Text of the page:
“Berkeley’s compelled disclosure does no more than to alert consumers to the safety disclosures that the FCC requires, and to direct consumers to federally compelled instructions in their user manuals providing specific information about how to avoid excessive exposure,” Fletcher wrote. “Far from conflicting with federal law and policy, the Berkeley ordinance complements and reinforces it.”

Circuit Judge Michelle Friedland was the dissenting vote. Judge Friedland says the law promotes a “misleading” message that  “carrying a cellphone in one’s pocket is unsafe.”

The Berkeley ordinance informs cell phone users that, “If you carry or use your phone in a pants or shirt pocket or tucked into a bra when the phone is ON and connected to a wireless network, you may exceed the federal guidelines for exposure to RF [radio frequency] radiation.”  The ordinance also warns that the risk is higher in children. U.S. District Judge Edward Chen originally put a halt to the Berkeley law in September 2015 because of one line of text that was deemed unscientific. The language of the ordinance was later changed and then approved.

The CTIA filed their challenge shortly after, stating that the use of the word “radiation” was “fraught with negative associations” and would cause economic losses. Judge Fletcher Circuit Judge Morgan Christen found that the organization failed to provided proof that the ordinance would result in fewer cellphone sales.

Judge Friedland, on the other hand, said the ordinance was obviously designed to send a message: “carrying a phone ‘in a pants or shirt pocket or tucked into a bra’ is not safe.”However, she said, “That implication is a problem for Berkeley because it has not offered any evidence that carrying a cellphone in a pocket is in fact unsafe.”

Friedland skepticism in the possible dangers associated with cellphone use has been repeated by CNN and others. To be clear, there are studies which have found some association with possible negative health affects. As Digital Trends notes, “studies in both Australia and India have found that men who use their cell phones most frequently (and keep them in their pants pocket) had lower sperm counts than those who used cell phones less often. Other studies have also suggested a link between radiation exposure from cell phone usage and certain types of brain cancer.”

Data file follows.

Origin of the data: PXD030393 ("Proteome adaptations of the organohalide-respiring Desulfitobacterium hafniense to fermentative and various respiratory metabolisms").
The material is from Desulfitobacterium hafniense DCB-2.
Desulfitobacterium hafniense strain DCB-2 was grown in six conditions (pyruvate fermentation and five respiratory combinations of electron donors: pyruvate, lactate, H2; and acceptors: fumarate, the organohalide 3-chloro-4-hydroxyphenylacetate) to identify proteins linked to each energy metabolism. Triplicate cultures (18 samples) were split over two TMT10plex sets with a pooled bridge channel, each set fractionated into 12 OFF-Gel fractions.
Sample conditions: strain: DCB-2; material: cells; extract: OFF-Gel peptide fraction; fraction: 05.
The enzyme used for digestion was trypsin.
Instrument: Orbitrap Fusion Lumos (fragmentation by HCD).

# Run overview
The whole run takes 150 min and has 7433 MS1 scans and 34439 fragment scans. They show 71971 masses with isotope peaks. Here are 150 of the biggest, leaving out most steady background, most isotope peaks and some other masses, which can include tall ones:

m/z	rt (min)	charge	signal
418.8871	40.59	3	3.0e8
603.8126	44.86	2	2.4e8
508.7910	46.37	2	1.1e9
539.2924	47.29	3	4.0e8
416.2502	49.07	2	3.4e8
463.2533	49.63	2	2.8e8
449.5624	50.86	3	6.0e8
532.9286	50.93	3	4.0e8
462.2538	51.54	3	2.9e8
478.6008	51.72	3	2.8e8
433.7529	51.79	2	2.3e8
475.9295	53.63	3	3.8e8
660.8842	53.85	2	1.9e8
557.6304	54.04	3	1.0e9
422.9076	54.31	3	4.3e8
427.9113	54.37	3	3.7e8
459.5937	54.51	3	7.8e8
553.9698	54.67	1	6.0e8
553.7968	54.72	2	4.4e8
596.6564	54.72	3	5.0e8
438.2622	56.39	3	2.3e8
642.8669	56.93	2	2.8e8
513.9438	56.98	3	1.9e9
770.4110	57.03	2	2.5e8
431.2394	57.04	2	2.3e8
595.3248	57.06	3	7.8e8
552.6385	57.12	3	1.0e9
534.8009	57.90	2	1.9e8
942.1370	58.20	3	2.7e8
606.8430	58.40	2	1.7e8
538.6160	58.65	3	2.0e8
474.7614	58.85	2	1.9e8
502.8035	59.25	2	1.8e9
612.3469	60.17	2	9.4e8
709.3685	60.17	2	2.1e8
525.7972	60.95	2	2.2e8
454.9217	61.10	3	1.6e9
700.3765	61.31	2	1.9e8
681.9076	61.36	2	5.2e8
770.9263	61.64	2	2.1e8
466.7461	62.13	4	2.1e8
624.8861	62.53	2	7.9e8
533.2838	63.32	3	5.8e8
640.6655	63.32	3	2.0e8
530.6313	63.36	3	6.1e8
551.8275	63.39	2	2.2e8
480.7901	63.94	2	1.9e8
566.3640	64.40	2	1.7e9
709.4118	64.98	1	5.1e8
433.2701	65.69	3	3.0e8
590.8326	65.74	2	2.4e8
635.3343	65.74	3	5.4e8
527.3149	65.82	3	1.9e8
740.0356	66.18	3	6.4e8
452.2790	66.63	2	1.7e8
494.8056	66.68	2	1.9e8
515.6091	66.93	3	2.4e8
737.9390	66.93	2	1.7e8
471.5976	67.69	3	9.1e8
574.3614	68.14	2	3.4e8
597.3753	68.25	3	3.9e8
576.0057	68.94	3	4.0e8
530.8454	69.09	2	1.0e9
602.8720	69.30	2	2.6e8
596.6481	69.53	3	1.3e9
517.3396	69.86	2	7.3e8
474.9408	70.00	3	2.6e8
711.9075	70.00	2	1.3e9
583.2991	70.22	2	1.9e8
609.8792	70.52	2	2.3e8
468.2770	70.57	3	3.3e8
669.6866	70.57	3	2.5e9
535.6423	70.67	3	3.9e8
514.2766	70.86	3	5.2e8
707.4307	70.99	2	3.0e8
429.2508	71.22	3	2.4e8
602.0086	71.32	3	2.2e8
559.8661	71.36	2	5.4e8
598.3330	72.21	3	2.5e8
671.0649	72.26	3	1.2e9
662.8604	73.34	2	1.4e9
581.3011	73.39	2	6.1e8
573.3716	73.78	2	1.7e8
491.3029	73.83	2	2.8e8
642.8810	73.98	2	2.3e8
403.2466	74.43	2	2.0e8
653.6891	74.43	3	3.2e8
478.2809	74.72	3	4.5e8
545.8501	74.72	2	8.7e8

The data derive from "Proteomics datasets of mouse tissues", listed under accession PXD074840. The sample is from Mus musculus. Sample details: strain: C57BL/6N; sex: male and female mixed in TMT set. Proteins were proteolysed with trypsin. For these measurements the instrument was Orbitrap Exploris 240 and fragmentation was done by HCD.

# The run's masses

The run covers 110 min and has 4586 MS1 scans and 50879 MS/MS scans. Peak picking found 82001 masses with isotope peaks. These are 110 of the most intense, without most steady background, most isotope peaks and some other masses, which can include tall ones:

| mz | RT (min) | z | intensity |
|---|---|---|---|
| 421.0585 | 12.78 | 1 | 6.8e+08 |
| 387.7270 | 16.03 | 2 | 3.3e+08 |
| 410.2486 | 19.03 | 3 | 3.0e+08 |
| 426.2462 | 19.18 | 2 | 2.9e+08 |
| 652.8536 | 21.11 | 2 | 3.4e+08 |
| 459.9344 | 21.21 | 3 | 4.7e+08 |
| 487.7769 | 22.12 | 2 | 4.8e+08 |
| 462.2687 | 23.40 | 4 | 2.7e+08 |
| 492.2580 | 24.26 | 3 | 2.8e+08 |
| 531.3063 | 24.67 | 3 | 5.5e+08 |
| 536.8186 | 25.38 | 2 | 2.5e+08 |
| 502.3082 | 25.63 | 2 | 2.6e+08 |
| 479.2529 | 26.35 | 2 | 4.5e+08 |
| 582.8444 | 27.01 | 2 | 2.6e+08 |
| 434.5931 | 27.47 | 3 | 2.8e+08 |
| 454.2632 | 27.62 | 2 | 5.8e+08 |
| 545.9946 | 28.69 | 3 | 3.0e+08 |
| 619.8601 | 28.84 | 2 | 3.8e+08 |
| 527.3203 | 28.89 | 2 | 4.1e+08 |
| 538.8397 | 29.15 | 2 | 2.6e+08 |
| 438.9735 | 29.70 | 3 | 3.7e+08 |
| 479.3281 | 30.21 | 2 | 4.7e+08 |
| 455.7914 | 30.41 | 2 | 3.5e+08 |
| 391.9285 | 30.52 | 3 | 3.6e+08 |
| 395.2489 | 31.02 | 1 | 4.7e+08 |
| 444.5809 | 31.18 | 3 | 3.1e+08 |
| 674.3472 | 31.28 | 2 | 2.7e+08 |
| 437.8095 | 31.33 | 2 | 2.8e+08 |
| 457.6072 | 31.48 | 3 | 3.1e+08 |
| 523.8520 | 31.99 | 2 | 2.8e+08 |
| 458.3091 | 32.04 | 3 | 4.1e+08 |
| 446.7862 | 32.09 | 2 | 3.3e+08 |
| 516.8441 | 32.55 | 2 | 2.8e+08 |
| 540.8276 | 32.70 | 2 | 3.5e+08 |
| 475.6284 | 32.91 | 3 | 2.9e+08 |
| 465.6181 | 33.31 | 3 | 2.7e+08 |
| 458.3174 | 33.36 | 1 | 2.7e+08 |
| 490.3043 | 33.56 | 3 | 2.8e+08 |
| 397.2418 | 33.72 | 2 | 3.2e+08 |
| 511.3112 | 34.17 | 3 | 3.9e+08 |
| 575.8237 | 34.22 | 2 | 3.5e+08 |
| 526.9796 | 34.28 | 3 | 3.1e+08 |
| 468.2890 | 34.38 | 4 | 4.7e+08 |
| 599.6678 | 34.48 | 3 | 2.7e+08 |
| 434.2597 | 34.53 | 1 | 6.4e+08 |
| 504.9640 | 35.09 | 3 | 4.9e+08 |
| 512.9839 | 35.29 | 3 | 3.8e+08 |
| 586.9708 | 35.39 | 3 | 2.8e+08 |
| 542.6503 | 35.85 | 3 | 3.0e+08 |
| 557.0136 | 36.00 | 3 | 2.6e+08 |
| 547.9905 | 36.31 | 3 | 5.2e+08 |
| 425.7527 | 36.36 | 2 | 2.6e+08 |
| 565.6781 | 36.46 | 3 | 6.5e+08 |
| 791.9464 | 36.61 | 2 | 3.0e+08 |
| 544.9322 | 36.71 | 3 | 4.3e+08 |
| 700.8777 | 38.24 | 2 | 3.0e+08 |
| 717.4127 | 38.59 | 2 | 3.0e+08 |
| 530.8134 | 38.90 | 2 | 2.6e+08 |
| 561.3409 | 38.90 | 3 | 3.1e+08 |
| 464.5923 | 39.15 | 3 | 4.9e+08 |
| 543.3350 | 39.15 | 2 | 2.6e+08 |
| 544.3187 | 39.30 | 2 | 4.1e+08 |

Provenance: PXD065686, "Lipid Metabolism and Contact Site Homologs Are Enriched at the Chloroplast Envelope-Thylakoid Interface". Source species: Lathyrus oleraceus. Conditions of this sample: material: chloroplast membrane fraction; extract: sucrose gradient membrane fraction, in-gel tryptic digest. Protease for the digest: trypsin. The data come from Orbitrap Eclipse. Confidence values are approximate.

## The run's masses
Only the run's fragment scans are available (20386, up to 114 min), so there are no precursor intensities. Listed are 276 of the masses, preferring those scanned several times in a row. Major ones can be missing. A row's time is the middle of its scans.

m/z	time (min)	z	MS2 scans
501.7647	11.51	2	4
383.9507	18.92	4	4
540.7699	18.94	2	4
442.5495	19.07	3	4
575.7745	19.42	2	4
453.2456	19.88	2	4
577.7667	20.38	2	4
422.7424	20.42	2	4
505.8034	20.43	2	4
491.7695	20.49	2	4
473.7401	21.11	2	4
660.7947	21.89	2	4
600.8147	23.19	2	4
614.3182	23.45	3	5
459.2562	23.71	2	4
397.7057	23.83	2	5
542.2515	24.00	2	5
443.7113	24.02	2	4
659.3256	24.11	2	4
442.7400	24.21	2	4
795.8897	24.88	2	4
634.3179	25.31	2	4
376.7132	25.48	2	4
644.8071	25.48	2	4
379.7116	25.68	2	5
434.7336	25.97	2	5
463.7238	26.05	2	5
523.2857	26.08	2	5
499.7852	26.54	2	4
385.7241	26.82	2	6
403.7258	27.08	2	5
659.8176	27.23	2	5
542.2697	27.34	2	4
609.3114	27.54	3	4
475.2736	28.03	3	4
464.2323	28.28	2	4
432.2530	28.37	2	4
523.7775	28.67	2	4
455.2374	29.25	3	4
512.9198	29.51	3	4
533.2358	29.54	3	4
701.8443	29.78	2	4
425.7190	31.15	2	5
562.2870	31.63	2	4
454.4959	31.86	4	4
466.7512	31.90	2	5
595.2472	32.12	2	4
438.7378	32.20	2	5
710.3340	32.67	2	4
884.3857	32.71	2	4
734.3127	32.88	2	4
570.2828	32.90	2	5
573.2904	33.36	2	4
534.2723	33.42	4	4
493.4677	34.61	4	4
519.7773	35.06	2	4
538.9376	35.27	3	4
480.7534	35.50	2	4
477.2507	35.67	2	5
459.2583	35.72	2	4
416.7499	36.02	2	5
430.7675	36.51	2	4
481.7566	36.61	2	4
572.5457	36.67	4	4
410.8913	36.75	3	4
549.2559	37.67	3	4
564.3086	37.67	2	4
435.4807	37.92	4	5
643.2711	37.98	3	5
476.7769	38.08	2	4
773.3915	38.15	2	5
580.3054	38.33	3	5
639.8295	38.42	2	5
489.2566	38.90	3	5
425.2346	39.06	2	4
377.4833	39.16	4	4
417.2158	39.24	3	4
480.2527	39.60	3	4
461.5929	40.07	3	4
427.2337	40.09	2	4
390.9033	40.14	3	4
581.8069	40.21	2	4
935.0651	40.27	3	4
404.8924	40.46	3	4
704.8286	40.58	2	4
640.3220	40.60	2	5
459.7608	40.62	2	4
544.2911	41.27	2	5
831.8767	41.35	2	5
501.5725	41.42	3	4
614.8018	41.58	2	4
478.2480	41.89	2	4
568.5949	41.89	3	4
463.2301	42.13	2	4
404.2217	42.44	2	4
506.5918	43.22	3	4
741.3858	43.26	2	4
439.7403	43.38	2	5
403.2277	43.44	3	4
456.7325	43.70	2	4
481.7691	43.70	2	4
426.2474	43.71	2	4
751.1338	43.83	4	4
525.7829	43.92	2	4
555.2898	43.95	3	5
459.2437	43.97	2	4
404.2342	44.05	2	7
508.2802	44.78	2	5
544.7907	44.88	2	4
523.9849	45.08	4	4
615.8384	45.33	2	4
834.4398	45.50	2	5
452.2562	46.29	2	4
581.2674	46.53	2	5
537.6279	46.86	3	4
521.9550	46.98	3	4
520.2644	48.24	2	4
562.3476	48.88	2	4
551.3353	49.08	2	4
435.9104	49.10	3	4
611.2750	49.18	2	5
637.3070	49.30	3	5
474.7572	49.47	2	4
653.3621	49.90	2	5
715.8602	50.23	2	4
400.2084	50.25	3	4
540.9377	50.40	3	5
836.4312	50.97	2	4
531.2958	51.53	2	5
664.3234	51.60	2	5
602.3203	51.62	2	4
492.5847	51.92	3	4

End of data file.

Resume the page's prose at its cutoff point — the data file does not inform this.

There are also studies which have concluded there is no risk of cancer or other illnesses from the radiation released by cell phones. An 18-month study from Denmark compared cancer rates in 360,000 cell phone users to adults without cellphone subscriptions and found no connection to brain or spinal cord tumors. Still, many health advocates are cautious about the growing use of cell phones and a lack of studies.

“If industry does not want to advise people about the fact that phones are not tested next to the body, then they should get the FCC to change its requirements for radiation testing. They cannot do this because, if phones were tested next to the body, they would be found to emit too much radiation to pass current standards,”  Dr. Robert Morris, Environmental Health Trust’s Senior Medical Advisor, stated.

Wherever you fall in this discussion, it seems that City of Berkeley is not the only institution warning people about potential dangers related to the technology. As Activist Post reported, the Athens Medical Association of Athens, Greece, held a conference on April 1st regarding “Non-Ionizing Radiation and Its Effects on Human Health.”  The conference featured lectures and concluded with 16 recommendations to reduce exposures and human health adverse effects. The recommendations include, “Restrict cell phone use when children or pregnant women are near,” and “Keep mobile phones away from your body.”